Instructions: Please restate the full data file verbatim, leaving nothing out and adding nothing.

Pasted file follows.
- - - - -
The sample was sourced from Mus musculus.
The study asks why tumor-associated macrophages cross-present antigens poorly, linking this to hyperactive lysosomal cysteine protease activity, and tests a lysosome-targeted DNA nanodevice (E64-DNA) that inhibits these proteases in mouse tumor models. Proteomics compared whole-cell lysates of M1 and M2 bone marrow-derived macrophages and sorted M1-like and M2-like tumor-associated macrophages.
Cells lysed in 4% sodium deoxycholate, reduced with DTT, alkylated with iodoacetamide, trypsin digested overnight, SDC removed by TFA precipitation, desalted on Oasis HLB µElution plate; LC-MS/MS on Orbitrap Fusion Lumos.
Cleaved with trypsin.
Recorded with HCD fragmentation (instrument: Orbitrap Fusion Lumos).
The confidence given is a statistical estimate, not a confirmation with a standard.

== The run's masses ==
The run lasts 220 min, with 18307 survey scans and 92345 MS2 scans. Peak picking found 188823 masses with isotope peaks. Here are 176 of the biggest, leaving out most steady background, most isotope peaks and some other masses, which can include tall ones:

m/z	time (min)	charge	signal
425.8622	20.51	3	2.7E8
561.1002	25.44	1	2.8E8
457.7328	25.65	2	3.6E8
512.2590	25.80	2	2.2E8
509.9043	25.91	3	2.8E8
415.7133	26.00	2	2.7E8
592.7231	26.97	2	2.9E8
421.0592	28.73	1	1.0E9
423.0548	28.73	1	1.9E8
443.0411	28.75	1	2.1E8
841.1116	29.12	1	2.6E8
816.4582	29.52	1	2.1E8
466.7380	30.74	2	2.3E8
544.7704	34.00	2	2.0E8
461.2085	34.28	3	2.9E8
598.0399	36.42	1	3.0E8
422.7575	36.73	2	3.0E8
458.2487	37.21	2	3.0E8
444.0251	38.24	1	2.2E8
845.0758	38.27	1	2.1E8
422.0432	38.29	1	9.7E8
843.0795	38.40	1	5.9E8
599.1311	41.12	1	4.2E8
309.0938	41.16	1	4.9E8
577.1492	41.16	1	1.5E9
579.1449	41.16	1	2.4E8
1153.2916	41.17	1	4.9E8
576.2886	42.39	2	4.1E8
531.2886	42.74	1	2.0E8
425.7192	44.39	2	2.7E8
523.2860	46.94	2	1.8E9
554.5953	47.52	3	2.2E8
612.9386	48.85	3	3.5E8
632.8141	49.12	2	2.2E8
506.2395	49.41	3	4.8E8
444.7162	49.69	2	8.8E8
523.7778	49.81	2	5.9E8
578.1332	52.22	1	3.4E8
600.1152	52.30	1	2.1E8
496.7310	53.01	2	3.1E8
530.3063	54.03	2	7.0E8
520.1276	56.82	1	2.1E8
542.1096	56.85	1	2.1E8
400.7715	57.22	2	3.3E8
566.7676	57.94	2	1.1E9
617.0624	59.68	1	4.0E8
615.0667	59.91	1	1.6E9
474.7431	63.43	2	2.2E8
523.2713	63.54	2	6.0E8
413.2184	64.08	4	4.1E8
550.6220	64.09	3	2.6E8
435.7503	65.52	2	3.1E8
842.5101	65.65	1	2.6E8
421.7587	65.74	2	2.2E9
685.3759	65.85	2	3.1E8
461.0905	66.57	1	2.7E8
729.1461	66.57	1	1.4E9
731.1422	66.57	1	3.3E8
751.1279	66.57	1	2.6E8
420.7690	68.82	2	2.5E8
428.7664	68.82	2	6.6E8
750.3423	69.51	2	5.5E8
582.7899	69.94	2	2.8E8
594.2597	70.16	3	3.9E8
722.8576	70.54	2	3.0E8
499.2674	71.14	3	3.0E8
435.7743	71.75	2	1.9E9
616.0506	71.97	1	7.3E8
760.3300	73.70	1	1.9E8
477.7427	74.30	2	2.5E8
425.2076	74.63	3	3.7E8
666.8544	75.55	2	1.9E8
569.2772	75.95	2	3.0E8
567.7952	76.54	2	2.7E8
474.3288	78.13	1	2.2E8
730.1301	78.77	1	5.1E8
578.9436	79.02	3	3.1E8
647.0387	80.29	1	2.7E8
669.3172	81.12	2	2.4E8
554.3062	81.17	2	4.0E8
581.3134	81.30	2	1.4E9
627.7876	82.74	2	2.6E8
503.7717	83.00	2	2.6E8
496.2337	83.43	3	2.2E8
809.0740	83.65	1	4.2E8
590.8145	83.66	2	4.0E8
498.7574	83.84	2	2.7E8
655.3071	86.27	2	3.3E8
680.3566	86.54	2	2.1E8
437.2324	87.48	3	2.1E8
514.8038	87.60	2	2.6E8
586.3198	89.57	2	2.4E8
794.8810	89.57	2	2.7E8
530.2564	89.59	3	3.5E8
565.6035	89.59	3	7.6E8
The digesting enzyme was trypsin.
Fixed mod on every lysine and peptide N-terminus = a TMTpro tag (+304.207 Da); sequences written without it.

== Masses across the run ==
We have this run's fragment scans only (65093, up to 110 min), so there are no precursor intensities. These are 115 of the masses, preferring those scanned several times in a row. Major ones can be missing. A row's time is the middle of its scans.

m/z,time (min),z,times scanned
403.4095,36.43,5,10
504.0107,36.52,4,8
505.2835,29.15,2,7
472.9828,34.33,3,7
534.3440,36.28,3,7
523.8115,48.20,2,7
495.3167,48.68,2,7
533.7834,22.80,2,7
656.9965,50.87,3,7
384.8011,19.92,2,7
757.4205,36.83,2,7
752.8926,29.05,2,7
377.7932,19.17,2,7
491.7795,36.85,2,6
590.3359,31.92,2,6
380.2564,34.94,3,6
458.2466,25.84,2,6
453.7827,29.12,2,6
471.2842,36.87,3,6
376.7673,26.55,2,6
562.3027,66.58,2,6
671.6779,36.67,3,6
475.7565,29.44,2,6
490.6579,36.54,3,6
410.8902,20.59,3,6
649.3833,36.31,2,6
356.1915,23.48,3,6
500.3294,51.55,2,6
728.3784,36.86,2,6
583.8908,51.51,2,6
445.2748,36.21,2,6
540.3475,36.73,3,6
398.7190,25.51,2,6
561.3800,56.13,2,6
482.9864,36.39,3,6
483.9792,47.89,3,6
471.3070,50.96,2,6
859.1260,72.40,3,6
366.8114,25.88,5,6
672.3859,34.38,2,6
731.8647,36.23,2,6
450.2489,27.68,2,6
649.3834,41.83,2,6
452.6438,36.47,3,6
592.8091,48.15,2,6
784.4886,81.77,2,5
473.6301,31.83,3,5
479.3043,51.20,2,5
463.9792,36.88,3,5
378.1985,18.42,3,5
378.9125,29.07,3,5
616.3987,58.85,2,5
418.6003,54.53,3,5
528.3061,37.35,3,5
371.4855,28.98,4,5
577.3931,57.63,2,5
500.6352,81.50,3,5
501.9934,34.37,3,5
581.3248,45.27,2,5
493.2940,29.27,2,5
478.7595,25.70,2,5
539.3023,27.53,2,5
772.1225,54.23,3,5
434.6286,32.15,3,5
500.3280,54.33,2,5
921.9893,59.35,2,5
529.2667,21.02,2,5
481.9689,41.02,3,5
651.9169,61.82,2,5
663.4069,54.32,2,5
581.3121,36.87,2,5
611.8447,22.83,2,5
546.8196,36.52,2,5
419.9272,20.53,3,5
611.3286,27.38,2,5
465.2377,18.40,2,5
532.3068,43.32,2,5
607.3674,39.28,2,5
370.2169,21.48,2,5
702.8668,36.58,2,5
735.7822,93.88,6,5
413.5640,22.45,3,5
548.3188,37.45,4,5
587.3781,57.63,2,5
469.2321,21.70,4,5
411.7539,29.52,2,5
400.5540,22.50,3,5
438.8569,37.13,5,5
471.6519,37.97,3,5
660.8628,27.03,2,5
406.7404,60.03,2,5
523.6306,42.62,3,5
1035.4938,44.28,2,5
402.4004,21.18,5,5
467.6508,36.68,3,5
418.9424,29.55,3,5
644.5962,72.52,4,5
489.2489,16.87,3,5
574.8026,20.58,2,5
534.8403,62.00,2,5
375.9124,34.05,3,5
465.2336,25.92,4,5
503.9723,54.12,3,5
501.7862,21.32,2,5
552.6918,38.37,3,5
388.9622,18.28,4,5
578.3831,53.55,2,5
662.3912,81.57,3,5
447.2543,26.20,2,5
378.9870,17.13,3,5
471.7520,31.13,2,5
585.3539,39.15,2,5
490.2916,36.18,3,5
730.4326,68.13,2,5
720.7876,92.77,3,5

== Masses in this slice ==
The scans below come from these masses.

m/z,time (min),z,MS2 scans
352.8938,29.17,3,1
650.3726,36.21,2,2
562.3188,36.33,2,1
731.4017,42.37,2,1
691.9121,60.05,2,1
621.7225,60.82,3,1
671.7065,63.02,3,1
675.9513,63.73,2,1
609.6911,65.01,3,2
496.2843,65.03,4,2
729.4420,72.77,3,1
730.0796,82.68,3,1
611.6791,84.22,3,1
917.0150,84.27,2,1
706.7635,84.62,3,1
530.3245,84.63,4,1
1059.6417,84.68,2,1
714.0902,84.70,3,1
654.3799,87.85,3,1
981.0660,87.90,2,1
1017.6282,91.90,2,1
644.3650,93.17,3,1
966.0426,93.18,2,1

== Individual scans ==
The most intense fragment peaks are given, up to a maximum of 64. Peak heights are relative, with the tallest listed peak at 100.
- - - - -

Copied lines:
The sample was sourced from Mus musculus.
The study asks why tumor-associated macrophages cross-present antigens poorly, linking this to hyperactive lysosomal cysteine protease activity, and tests a lysosome-targeted DNA nanodevice (E64-DNA) that inhibits these proteases in mouse tumor models. Proteomics compared whole-cell lysates of M1 and M2 bone marrow-derived macrophages and sorted M1-like and M2-like tumor-associated macrophages.
Cells lysed in 4% sodium deoxycholate, reduced with DTT, alkylated with iodoacetamide, trypsin digested overnight, SDC removed by TFA precipitation, desalted on Oasis HLB µElution plate; LC-MS/MS on Orbitrap Fusion Lumos.
Cleaved with trypsin.
Recorded with HCD fragmentation (instrument: Orbitrap Fusion Lumos).
The confidence given is a statistical estimate, not a confirmation with a standard.

== The run's masses ==
The run lasts 220 min, with 18307 survey scans and 92345 MS2 scans. Peak picking found 188823 masses with isotope peaks. Here are 176 of the biggest, leaving out most steady background, most isotope peaks and some other masses, which can include tall ones:

m/z	time (min)	charge	signal
425.8622	20.51	3	2.7E8
561.1002	25.44	1	2.8E8
457.7328	25.65	2	3.6E8
512.2590	25.80	2	2.2E8
509.9043	25.91	3	2.8E8
415.7133	26.00	2	2.7E8
592.7231	26.97	2	2.9E8
421.0592	28.73	1	1.0E9
423.0548	28.73	1	1.9E8
443.0411	28.75	1	2.1E8
841.1116	29.12	1	2.6E8
816.4582	29.52	1	2.1E8
466.7380	30.74	2	2.3E8
544.7704	34.00	2	2.0E8
461.2085	34.28	3	2.9E8
598.0399	36.42	1	3.0E8
422.7575	36.73	2	3.0E8
458.2487	37.21	2	3.0E8
444.0251	38.24	1	2.2E8
845.0758	38.27	1	2.1E8
422.0432	38.29	1	9.7E8
843.0795	38.40	1	5.9E8
599.1311	41.12	1	4.2E8
309.0938	41.16	1	4.9E8
577.1492	41.16	1	1.5E9
579.1449	41.16	1	2.4E8
1153.2916	41.17	1	4.9E8
576.2886	42.39	2	4.1E8
531.2886	42.74	1	2.0E8
425.7192	44.39	2	2.7E8
523.2860	46.94	2	1.8E9
554.5953	47.52	3	2.2E8
612.9386	48.85	3	3.5E8
632.8141	49.12	2	2.2E8
506.2395	49.41	3	4.8E8
444.7162	49.69	2	8.8E8
523.7778	49.81	2	5.9E8
578.1332	52.22	1	3.4E8
600.1152	52.30	1	2.1E8
496.7310	53.01	2	3.1E8
530.3063	54.03	2	7.0E8
520.1276	56.82	1	2.1E8
542.1096	56.85	1	2.1E8
400.7715	57.22	2	3.3E8
566.7676	57.94	2	1.1E9
617.0624	59.68	1	4.0E8
615.0667	59.91	1	1.6E9
474.7431	63.43	2	2.2E8
523.2713	63.54	2	6.0E8
413.2184	64.08	4	4.1E8
550.6220	64.09	3	2.6E8
435.7503	65.52	2	3.1E8
842.5101	65.65	1	2.6E8
421.7587	65.74	2	2.2E9
685.3759	65.85	2	3.1E8
461.0905	66.57	1	2.7E8
729.1461	66.57	1	1.4E9
731.1422	66.57	1	3.3E8
751.1279	66.57	1	2.6E8
420.7690	68.82	2	2.5E8
428.7664	68.82	2	6.6E8
750.3423	69.51	2	5.5E8
582.7899	69.94	2	2.8E8
594.2597	70.16	3	3.9E8
722.8576	70.54	2	3.0E8
499.2674	71.14	3	3.0E8
435.7743	71.75	2	1.9E9
616.0506	71.97	1	7.3E8
760.3300	73.70	1	1.9E8
477.7427	74.30	2	2.5E8
425.2076	74.63	3	3.7E8
666.8544	75.55	2	1.9E8
569.2772	75.95	2	3.0E8
567.7952	76.54	2	2.7E8
474.3288	78.13	1	2.2E8
730.1301	78.77	1	5.1E8
578.9436	79.02	3	3.1E8
647.0387	80.29	1	2.7E8
669.3172	81.12	2	2.4E8
554.3062	81.17	2	4.0E8
581.3134	81.30	2	1.4E9
627.7876	82.74	2	2.6E8
503.7717	83.00	2	2.6E8
496.2337	83.43	3	2.2E8
809.0740	83.65	1	4.2E8
590.8145	83.66	2	4.0E8
498.7574	83.84	2	2.7E8
655.3071	86.27	2	3.3E8
680.3566	86.54	2	2.1E8
437.2324	87.48	3	2.1E8
514.8038	87.60	2	2.6E8
586.3198	89.57	2	2.4E8
794.8810	89.57	2	2.7E8
530.2564	89.59	3	3.5E8
565.6035	89.59	3	7.6E8
The digesting enzyme was trypsin.
Fixed mod on every lysine and peptide N-terminus = a TMTpro tag (+304.207 Da); sequences written without it.

== Masses across the run ==
We have this run's fragment scans only (65093, up to 110 min), so there are no precursor intensities. These are 115 of the masses, preferring those scanned several times in a row. Major ones can be missing. A row's time is the middle of its scans.

m/z,time (min),z,times scanned
403.4095,36.43,5,10
504.0107,36.52,4,8
505.2835,29.15,2,7
472.9828,34.33,3,7
534.3440,36.28,3,7
523.8115,48.20,2,7
495.3167,48.68,2,7
533.7834,22.80,2,7
656.9965,50.87,3,7
384.8011,19.92,2,7
757.4205,36.83,2,7
752.8926,29.05,2,7
377.7932,19.17,2,7
491.7795,36.85,2,6
590.3359,31.92,2,6
380.2564,34.94,3,6
458.2466,25.84,2,6
453.7827,29.12,2,6
471.2842,36.87,3,6
376.7673,26.55,2,6
562.3027,66.58,2,6
671.6779,36.67,3,6
475.7565,29.44,2,6
490.6579,36.54,3,6
410.8902,20.59,3,6
649.3833,36.31,2,6
356.1915,23.48,3,6
500.3294,51.55,2,6
728.3784,36.86,2,6
583.8908,51.51,2,6
445.2748,36.21,2,6
540.3475,36.73,3,6
398.7190,25.51,2,6
561.3800,56.13,2,6
482.9864,36.39,3,6
483.9792,47.89,3,6
471.3070,50.96,2,6
859.1260,72.40,3,6
366.8114,25.88,5,6
672.3859,34.38,2,6
731.8647,36.23,2,6
450.2489,27.68,2,6
649.3834,41.83,2,6
452.6438,36.47,3,6
592.8091,48.15,2,6
784.4886,81.77,2,5
473.6301,31.83,3,5
479.3043,51.20,2,5
463.9792,36.88,3,5
378.1985,18.42,3,5
378.9125,29.07,3,5
616.3987,58.85,2,5
418.6003,54.53,3,5
528.3061,37.35,3,5
371.4855,28.98,4,5
577.3931,57.63,2,5
500.6352,81.50,3,5
501.9934,34.37,3,5
581.3248,45.27,2,5
493.2940,29.27,2,5
478.7595,25.70,2,5
539.3023,27.53,2,5
772.1225,54.23,3,5
434.6286,32.15,3,5
500.3280,54.33,2,5
921.9893,59.35,2,5
529.2667,21.02,2,5
481.9689,41.02,3,5
651.9169,61.82,2,5
663.4069,54.32,2,5
581.3121,36.87,2,5
611.8447,22.83,2,5
546.8196,36.52,2,5
419.9272,20.53,3,5
611.3286,27.38,2,5
465.2377,18.40,2,5
532.3068,43.32,2,5
607.3674,39.28,2,5
370.2169,21.48,2,5
702.8668,36.58,2,5
735.7822,93.88,6,5
413.5640,22.45,3,5
548.3188,37.45,4,5
587.3781,57.63,2,5
469.2321,21.70,4,5
411.7539,29.52,2,5
400.5540,22.50,3,5
438.8569,37.13,5,5
471.6519,37.97,3,5
660.8628,27.03,2,5
406.7404,60.03,2,5
523.6306,42.62,3,5
1035.4938,44.28,2,5
402.4004,21.18,5,5
467.6508,36.68,3,5
418.9424,29.55,3,5
644.5962,72.52,4,5
489.2489,16.87,3,5
574.8026,20.58,2,5
534.8403,62.00,2,5
375.9124,34.05,3,5
465.2336,25.92,4,5
503.9723,54.12,3,5
501.7862,21.32,2,5
552.6918,38.37,3,5
388.9622,18.28,4,5
578.3831,53.55,2,5
662.3912,81.57,3,5
447.2543,26.20,2,5
378.9870,17.13,3,5
471.7520,31.13,2,5
585.3539,39.15,2,5
490.2916,36.18,3,5
730.4326,68.13,2,5
720.7876,92.77,3,5

== Masses in this slice ==
The scans below come from these masses.

m/z,time (min),z,MS2 scans
352.8938,29.17,3,1
650.3726,36.21,2,2
562.3188,36.33,2,1
731.4017,42.37,2,1
691.9121,60.05,2,1
621.7225,60.82,3,1
671.7065,63.02,3,1
675.9513,63.73,2,1
609.6911,65.01,3,2
496.2843,65.03,4,2
729.4420,72.77,3,1
730.0796,82.68,3,1
611.6791,84.22,3,1
917.0150,84.27,2,1
706.7635,84.62,3,1
530.3245,84.63,4,1
1059.6417,84.68,2,1
714.0902,84.70,3,1
654.3799,87.85,3,1
981.0660,87.90,2,1
1017.6282,91.90,2,1
644.3650,93.17,3,1
966.0426,93.18,2,1

== Individual scans ==
The most intense fragment peaks are given, up to a maximum of 64. Peak heights are relative, with the tallest listed peak at 100.